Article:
DAVID LITTLEPROUD: No, exactly. And look, that was, when I was Water Minister I got the ACCC, in fact, the ACCC just handed the initial report to the Water Minister this week around how the water market has evolved, what happened with state governments back in the 90s to remove water from the land and allowed it to become a tradeable entity.
Now unfortunately I think what's happened, my personal belief, is that the market has moved to a part that wasn't the original intent of separating the land and water. Because when they did that, state governments did it, they believed that other farmers would buy it. Well, other farmers have bought it but some of them have been international multinationals that have come in and paid big money.
Now, you've got to understand the Government didn't sell the water to those big multinationals, farmers sell them to these people and they put that in their pocket. But is that really where we think that a commodity like water, and I don't believe it's like a normal commodity like gold or coal; this is a source of all life…
MARCUS PAUL: No, of course not. Absolutely.
DAVID LITTLEPROUD: … and I think there'd be an opportunity in this ACCC report to get a real appreciation that if you are not using it for agricultural production in this country, and you're simply trading it, then I think that was the original intent back in the 90s of the state governments, we would have to get the states to agree, but I think they'll agree with that, that was the original intent of what they did when they separated land and water and I think there should be a way in which we can get back to that. And I know Keith Pitt will look to ways in which he can achieve that if he gets the consensus of the states.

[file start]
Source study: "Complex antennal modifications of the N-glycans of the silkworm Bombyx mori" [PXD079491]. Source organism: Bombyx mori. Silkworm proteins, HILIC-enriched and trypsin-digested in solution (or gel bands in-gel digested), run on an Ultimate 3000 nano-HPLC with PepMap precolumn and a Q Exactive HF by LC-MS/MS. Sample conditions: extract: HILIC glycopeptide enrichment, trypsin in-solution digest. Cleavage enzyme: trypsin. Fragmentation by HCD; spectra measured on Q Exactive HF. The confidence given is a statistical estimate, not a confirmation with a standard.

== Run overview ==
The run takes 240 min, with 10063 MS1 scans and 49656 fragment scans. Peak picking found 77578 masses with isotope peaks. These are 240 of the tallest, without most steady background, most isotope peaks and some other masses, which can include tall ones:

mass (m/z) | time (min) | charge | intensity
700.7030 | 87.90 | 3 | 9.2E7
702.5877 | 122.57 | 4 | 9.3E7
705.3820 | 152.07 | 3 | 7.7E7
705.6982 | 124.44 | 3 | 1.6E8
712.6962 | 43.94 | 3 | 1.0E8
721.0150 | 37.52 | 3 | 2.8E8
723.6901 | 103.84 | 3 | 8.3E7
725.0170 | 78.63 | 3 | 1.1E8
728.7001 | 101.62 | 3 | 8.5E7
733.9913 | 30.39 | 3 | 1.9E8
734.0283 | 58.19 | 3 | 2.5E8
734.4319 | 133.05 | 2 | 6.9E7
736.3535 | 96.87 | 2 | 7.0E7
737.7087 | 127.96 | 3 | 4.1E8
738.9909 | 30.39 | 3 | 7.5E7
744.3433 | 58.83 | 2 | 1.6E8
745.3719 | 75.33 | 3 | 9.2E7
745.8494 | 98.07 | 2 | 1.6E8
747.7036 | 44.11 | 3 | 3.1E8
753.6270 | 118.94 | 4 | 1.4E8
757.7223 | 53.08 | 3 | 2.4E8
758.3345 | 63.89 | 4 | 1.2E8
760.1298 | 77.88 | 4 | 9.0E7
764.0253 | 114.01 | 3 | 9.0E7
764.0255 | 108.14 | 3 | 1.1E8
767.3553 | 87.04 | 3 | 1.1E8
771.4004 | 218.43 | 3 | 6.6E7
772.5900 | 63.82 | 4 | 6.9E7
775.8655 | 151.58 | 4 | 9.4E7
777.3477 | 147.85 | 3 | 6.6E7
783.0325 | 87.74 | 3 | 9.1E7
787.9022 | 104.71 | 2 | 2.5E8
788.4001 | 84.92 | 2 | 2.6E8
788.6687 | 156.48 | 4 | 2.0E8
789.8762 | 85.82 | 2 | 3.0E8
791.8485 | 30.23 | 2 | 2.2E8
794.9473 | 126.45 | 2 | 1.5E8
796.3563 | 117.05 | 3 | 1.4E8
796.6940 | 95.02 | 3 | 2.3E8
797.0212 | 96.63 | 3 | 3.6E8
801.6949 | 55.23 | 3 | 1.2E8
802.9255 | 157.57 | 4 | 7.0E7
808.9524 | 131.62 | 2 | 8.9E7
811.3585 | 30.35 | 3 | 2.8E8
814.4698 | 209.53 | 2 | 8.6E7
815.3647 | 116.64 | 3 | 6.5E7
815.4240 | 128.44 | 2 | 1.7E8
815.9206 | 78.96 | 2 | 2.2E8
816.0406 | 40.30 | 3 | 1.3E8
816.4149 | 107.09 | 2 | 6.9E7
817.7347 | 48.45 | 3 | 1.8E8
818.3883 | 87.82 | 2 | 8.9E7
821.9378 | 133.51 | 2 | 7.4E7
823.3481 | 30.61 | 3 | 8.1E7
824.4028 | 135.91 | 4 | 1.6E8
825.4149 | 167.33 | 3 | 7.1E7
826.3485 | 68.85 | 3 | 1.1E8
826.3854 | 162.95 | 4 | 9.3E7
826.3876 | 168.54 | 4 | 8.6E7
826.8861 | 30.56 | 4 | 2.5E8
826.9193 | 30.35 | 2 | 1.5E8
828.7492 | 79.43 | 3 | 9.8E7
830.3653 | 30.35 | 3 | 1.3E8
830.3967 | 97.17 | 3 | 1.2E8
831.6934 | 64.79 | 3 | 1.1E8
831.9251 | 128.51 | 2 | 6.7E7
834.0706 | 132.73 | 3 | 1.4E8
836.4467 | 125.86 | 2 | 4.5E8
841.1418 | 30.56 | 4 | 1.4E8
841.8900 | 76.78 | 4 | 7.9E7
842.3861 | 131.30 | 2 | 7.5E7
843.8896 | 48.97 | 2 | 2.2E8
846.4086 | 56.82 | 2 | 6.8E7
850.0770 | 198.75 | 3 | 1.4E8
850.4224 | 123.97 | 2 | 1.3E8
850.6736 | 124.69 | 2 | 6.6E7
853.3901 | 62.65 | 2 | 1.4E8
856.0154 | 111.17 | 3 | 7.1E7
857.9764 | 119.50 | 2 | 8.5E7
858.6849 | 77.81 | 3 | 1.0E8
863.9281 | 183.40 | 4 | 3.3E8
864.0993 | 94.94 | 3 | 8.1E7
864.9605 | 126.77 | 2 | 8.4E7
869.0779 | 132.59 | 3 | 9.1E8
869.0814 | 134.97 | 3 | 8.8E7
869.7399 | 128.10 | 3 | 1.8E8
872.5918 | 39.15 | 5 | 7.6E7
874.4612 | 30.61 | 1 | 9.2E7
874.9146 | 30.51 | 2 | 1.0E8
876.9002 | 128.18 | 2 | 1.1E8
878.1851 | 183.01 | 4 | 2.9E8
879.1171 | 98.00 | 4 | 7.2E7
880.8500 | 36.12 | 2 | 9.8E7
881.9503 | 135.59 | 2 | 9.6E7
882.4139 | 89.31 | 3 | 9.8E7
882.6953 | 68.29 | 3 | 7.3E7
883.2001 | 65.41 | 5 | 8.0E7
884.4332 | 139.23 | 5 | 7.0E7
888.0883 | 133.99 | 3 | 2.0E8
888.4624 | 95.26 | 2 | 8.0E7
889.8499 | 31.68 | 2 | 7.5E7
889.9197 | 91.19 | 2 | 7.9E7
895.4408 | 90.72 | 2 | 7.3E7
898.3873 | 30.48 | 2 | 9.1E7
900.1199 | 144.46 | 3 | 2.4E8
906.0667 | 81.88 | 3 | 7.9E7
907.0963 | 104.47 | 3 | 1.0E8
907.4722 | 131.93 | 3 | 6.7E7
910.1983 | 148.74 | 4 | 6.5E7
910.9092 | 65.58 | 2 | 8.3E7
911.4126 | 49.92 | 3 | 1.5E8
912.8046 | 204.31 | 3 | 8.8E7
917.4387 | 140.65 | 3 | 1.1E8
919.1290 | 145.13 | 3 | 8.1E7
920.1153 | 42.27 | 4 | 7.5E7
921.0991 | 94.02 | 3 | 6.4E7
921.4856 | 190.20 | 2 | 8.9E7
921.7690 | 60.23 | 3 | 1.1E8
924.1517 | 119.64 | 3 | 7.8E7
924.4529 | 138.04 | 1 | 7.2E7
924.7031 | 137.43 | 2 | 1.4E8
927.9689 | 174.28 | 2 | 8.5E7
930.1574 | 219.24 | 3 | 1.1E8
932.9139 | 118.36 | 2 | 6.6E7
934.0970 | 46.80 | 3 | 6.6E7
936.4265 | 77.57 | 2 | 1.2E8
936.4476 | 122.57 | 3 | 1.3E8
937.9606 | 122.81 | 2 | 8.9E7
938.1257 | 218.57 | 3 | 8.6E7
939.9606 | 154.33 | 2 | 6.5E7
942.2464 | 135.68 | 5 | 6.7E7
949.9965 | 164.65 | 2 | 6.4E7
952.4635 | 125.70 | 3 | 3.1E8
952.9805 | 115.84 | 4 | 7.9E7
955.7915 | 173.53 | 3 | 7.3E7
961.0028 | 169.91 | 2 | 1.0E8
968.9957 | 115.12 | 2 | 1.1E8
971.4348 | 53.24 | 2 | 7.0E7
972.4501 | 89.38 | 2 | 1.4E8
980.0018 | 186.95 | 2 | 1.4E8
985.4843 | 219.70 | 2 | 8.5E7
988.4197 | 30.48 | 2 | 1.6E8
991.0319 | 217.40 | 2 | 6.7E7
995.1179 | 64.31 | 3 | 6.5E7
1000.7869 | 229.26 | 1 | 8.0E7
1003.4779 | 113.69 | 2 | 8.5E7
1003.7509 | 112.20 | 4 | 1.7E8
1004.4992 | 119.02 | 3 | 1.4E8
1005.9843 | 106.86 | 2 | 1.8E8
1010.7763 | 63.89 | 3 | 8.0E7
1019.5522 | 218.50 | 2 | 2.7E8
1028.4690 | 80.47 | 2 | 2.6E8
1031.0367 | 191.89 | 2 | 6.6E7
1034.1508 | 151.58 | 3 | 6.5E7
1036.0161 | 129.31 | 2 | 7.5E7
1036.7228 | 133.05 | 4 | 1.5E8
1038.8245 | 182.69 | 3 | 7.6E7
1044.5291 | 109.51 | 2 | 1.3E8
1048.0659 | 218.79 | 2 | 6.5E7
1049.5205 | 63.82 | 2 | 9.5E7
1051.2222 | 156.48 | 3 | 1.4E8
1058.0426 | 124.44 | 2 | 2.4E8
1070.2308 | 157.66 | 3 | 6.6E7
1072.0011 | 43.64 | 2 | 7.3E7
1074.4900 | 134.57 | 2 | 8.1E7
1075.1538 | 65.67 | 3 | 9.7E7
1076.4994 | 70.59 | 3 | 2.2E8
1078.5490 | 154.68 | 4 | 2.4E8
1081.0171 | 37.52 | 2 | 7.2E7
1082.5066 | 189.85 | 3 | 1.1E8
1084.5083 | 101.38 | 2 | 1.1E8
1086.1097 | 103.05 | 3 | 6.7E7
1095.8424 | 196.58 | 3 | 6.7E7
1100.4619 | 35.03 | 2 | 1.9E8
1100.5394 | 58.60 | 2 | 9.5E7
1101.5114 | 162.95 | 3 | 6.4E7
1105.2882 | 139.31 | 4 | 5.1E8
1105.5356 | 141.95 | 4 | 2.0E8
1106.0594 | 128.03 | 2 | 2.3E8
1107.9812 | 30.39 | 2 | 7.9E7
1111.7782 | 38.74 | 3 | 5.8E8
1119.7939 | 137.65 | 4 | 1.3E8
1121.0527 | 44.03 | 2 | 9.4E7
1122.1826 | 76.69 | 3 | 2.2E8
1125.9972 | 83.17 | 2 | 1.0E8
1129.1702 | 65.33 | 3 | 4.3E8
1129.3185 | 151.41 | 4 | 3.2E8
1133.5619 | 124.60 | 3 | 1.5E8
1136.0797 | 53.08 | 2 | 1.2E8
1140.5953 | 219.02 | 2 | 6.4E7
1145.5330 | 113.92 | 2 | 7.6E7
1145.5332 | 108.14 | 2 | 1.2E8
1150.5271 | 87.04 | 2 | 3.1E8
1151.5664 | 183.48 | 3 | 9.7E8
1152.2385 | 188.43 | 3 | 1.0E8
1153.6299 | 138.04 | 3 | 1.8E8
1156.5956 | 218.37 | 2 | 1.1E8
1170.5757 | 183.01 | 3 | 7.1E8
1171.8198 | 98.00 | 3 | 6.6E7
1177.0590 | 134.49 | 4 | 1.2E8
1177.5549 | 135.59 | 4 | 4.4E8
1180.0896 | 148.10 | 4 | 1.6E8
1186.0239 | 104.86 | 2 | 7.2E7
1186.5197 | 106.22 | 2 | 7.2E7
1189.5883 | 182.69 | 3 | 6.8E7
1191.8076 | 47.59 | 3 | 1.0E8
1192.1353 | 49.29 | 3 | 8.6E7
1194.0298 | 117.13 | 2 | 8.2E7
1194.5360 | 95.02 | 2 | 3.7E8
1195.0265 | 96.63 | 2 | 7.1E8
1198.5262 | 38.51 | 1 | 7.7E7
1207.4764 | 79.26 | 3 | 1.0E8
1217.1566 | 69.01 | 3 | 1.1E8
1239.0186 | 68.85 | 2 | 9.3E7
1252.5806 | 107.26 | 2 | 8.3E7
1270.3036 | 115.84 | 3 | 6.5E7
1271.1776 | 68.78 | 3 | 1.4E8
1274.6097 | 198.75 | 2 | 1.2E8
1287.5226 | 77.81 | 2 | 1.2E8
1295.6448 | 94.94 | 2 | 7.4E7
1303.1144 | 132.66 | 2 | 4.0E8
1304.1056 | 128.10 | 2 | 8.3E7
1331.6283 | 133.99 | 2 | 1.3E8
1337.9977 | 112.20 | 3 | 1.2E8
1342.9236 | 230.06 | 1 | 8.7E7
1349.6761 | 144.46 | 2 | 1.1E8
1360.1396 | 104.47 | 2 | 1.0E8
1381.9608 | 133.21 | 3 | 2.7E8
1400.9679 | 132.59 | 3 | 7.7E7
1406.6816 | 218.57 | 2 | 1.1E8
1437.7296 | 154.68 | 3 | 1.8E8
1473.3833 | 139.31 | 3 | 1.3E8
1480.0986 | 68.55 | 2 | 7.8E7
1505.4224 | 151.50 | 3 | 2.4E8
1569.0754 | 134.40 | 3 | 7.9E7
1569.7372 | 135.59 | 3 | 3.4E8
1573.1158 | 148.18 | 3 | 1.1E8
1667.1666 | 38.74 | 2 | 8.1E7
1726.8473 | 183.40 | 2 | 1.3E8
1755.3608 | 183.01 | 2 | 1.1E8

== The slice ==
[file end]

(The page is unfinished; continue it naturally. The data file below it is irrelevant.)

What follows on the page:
MARCUS PAUL: Alright. So, with this report that you say that's been handed down this week in response to water. When's that likely to go public, Minister?
DAVID LITTLEPROUD: Well, as an interim report it's been handed to the Water Minister who will obviously work with the Treasury, the ACCC is a product of the Treasurer.
MARCUS PAUL: Yes, of course.
DAVID LITTLEPROUD: So, I understand that it'll be released in the coming couple of weeks.
MARCUS PAUL: Okay.
DAVID LITTLEPROUD: So that then if there was any initial findings that could be acted on then he, the Water Minister and the state water ministers, you'd understand water, under the constitution of our forefathers who put in place federation, gave ownership and management of water to the states, so we have no powers at all federally but what we try and do is get a national approach. So, hopefully out of this we'll get a better lens and that the states will work with us, and that there's a mechanism that lets family farmers get on with the job, because they're invariably the ones that keep regional and rural Australia alive. Corporates come and go, but mum and dad farmers they're there for the for the long haul, and bring on the next generation for us.
MARCUS PAUL: Absolutely. Look, you've been very generous with your time, I know you need to hop on the road. Thank you very much.
DAVID LITTLEPROUD: No, happy to be with you anytime. Thanks for having me.
MARCUS PAUL: Alright. There he is, the Honorable David Littleproud, Minister for Agriculture, Drought and Emergency Management. And of course he is the Deputy Leader of the Nationals.